Late last week, Columbia Artists Management Inc. (CAMI) announced that after 90 years it was shutting down. Any time a company with such a long history and prominent influence in the field shuts down is an event of note. Having said that, it shouldn’t be interpreted as the canary in the coal mine event I’m seeing in some social media discussions and classical music outlets.
What I’m about to provide is a remarkably oversimplified overview but in a nutshell, artist management firms have never been known as being the paragon for particularly flexible or resolute business plans.
It’s important to remember that artist management firms are commercial businesses that operate mostly within the nonprofit sector.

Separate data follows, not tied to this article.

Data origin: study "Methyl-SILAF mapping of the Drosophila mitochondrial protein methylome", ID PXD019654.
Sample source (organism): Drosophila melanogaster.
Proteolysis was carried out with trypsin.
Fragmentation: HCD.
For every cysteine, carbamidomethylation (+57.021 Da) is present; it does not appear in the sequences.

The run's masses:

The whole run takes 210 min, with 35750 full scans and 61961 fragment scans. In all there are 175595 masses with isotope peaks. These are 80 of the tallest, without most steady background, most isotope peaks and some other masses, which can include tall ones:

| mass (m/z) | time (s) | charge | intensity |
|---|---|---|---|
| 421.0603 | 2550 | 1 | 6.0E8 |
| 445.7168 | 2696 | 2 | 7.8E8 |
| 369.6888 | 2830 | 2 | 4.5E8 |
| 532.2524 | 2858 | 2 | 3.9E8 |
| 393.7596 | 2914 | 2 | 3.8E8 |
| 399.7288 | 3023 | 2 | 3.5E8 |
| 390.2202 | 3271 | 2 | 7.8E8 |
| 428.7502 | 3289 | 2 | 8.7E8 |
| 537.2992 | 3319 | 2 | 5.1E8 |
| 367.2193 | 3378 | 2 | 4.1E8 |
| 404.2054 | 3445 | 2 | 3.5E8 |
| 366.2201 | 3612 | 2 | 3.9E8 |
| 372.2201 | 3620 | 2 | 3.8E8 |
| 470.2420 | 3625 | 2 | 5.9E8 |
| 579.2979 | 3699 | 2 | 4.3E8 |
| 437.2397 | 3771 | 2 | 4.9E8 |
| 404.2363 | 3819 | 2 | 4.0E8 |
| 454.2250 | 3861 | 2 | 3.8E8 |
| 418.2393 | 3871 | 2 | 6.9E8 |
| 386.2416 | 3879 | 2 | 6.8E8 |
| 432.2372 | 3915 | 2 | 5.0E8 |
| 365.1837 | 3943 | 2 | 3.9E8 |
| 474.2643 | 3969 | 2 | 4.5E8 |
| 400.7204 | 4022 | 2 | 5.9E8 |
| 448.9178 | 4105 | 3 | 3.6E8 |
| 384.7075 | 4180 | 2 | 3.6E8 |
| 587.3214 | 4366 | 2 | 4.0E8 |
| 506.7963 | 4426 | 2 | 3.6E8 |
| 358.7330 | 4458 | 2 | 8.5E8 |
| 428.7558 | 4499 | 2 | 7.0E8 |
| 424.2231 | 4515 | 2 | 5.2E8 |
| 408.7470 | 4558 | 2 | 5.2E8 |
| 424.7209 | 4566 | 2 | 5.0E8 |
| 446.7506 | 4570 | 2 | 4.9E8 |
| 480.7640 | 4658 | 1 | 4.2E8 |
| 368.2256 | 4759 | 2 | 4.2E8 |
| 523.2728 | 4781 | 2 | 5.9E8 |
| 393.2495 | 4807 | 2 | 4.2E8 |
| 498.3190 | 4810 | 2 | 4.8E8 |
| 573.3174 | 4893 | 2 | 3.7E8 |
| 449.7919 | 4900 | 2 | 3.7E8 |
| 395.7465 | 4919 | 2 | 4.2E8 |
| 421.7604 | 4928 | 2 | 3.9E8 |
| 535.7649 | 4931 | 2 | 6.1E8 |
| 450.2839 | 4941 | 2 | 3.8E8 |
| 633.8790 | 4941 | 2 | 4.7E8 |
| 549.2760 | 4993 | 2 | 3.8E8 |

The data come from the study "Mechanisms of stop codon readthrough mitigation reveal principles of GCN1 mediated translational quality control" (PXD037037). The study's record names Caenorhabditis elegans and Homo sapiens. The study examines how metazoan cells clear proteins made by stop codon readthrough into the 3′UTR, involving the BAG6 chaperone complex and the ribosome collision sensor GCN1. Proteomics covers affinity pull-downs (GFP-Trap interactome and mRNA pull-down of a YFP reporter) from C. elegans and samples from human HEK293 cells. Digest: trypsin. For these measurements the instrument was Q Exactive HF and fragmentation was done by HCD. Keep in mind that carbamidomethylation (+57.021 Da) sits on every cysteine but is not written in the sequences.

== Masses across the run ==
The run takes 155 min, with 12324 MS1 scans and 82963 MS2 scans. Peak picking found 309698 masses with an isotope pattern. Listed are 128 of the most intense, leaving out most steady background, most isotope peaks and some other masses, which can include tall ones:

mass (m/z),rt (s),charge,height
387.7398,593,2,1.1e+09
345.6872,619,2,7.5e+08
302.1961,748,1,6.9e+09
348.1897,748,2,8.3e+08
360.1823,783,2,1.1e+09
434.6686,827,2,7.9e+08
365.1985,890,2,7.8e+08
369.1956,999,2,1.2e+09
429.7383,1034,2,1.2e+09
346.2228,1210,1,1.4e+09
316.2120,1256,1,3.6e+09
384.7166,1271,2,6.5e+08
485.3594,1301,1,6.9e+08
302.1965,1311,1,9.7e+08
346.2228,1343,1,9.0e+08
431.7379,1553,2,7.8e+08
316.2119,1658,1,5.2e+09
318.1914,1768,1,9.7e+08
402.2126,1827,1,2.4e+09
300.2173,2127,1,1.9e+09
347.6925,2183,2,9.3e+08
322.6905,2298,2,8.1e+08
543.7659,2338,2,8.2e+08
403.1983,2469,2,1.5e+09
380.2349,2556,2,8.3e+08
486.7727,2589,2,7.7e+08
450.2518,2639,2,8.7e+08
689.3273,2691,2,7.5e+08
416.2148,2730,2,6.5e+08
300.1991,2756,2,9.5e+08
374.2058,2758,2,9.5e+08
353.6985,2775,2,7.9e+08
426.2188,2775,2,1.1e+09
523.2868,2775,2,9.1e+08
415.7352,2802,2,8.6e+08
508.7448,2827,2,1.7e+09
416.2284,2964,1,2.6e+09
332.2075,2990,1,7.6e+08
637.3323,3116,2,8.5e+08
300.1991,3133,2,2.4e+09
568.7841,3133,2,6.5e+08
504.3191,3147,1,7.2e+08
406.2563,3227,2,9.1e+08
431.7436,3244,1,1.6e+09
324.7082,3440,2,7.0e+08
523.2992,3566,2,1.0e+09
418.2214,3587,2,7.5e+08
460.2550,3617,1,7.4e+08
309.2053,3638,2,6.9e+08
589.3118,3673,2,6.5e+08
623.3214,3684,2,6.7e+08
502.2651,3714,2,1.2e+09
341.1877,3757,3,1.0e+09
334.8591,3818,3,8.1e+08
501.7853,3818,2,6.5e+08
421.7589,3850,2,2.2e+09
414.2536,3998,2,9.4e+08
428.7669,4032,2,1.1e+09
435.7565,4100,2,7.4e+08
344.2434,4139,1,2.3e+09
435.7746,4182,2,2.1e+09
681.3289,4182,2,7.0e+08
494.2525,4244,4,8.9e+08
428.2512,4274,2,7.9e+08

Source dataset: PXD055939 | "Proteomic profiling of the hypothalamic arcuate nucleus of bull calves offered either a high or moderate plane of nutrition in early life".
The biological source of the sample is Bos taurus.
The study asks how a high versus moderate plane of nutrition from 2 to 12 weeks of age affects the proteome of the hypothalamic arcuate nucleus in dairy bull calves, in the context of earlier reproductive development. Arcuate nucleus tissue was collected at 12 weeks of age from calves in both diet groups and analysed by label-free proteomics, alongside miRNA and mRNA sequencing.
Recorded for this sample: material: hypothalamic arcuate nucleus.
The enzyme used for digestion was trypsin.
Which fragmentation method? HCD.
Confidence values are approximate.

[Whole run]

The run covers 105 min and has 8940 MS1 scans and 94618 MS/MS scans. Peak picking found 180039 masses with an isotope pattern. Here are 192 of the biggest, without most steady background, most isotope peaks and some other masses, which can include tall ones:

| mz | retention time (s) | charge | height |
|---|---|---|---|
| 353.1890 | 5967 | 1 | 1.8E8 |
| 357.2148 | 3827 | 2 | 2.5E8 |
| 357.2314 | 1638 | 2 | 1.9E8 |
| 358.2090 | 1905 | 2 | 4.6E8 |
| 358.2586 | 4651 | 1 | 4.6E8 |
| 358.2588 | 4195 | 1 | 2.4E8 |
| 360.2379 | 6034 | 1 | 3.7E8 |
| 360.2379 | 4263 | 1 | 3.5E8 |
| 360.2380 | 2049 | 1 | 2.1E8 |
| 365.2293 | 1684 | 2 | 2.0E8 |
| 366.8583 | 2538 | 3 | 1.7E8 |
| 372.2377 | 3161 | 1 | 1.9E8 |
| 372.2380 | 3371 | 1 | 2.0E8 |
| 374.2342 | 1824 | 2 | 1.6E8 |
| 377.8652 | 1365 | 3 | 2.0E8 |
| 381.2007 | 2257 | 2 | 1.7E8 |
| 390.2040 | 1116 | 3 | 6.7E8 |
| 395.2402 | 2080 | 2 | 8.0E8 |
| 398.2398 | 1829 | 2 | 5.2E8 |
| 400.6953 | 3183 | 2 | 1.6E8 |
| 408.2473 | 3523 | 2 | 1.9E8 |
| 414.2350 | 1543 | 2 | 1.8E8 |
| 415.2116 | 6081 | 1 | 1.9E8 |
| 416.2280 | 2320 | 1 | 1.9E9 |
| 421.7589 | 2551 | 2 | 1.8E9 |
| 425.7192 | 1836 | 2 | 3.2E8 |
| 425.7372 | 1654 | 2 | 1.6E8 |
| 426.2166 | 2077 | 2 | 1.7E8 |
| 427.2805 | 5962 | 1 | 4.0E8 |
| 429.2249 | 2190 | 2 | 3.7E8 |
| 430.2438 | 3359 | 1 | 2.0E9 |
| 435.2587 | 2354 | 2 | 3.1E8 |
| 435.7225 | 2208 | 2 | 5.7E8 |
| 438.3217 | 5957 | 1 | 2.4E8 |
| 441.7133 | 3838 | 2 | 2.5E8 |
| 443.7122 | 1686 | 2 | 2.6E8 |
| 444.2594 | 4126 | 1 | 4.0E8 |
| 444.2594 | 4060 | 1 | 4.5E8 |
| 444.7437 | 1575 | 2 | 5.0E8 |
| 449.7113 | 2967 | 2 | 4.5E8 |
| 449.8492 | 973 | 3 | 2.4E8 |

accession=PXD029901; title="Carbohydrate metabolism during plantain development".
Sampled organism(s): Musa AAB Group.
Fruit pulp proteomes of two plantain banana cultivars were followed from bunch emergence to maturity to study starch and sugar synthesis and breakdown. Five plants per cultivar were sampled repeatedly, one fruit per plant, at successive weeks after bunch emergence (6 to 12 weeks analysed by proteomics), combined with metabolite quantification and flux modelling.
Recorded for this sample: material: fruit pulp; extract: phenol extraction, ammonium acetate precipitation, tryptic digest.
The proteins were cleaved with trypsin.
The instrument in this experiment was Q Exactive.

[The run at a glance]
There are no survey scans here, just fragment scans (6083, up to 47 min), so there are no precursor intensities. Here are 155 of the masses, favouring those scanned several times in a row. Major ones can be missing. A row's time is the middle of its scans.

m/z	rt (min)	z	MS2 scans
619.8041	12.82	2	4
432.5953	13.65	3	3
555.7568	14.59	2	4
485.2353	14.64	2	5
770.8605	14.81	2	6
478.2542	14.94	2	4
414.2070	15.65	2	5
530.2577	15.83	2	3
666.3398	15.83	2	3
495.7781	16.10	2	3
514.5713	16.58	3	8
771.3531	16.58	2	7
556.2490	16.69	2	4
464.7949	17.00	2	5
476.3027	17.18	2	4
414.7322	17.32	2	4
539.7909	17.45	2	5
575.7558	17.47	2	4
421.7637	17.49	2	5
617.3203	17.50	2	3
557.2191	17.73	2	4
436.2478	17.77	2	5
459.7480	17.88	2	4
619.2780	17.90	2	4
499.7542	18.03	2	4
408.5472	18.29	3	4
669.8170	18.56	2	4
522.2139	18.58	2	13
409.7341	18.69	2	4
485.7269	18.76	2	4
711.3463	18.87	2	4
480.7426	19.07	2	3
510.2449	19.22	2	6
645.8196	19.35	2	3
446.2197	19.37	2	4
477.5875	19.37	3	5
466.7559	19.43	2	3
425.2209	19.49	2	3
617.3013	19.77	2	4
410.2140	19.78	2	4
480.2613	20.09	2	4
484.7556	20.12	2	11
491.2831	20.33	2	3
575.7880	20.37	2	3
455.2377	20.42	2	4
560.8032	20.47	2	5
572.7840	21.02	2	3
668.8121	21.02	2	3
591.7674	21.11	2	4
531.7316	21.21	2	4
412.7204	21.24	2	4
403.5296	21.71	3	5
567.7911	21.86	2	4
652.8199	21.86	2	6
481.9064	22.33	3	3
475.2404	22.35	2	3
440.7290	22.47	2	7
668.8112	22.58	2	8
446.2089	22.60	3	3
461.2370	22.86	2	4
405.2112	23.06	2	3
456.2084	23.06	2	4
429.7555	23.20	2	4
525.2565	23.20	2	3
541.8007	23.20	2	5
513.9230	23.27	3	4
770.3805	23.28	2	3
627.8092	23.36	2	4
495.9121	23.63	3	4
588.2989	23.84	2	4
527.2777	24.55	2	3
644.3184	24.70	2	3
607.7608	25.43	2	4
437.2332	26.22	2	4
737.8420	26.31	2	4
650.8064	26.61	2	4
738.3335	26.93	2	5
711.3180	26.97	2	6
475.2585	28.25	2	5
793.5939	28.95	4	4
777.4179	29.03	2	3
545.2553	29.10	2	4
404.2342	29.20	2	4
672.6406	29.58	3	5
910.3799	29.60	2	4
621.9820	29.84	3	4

CAMI’s decision to close comes after about six months after the onset of shutdowns. This is the minimum amount of time most financial experts recommend businesses operating in a stable sector have in cash reserves. Those operating in more volatile sectors should put away enough to cover even longer periods of time.
I have no idea if CAMI applied for or received any PPP or SBA loans but if they did, their shutdown is potentially more indicative of internal cash reserve policies than anything related to the condition of the field as a whole.
All of this is to say, don’t panic. Job losses are always a serious event, but individual performing artists, agents, and ensembles will land on their feet. They are a tenacious group of professionals and CAMI’s closure will not be the last commercial business operating inside the orchestra/opera sector that will shut down or restructure.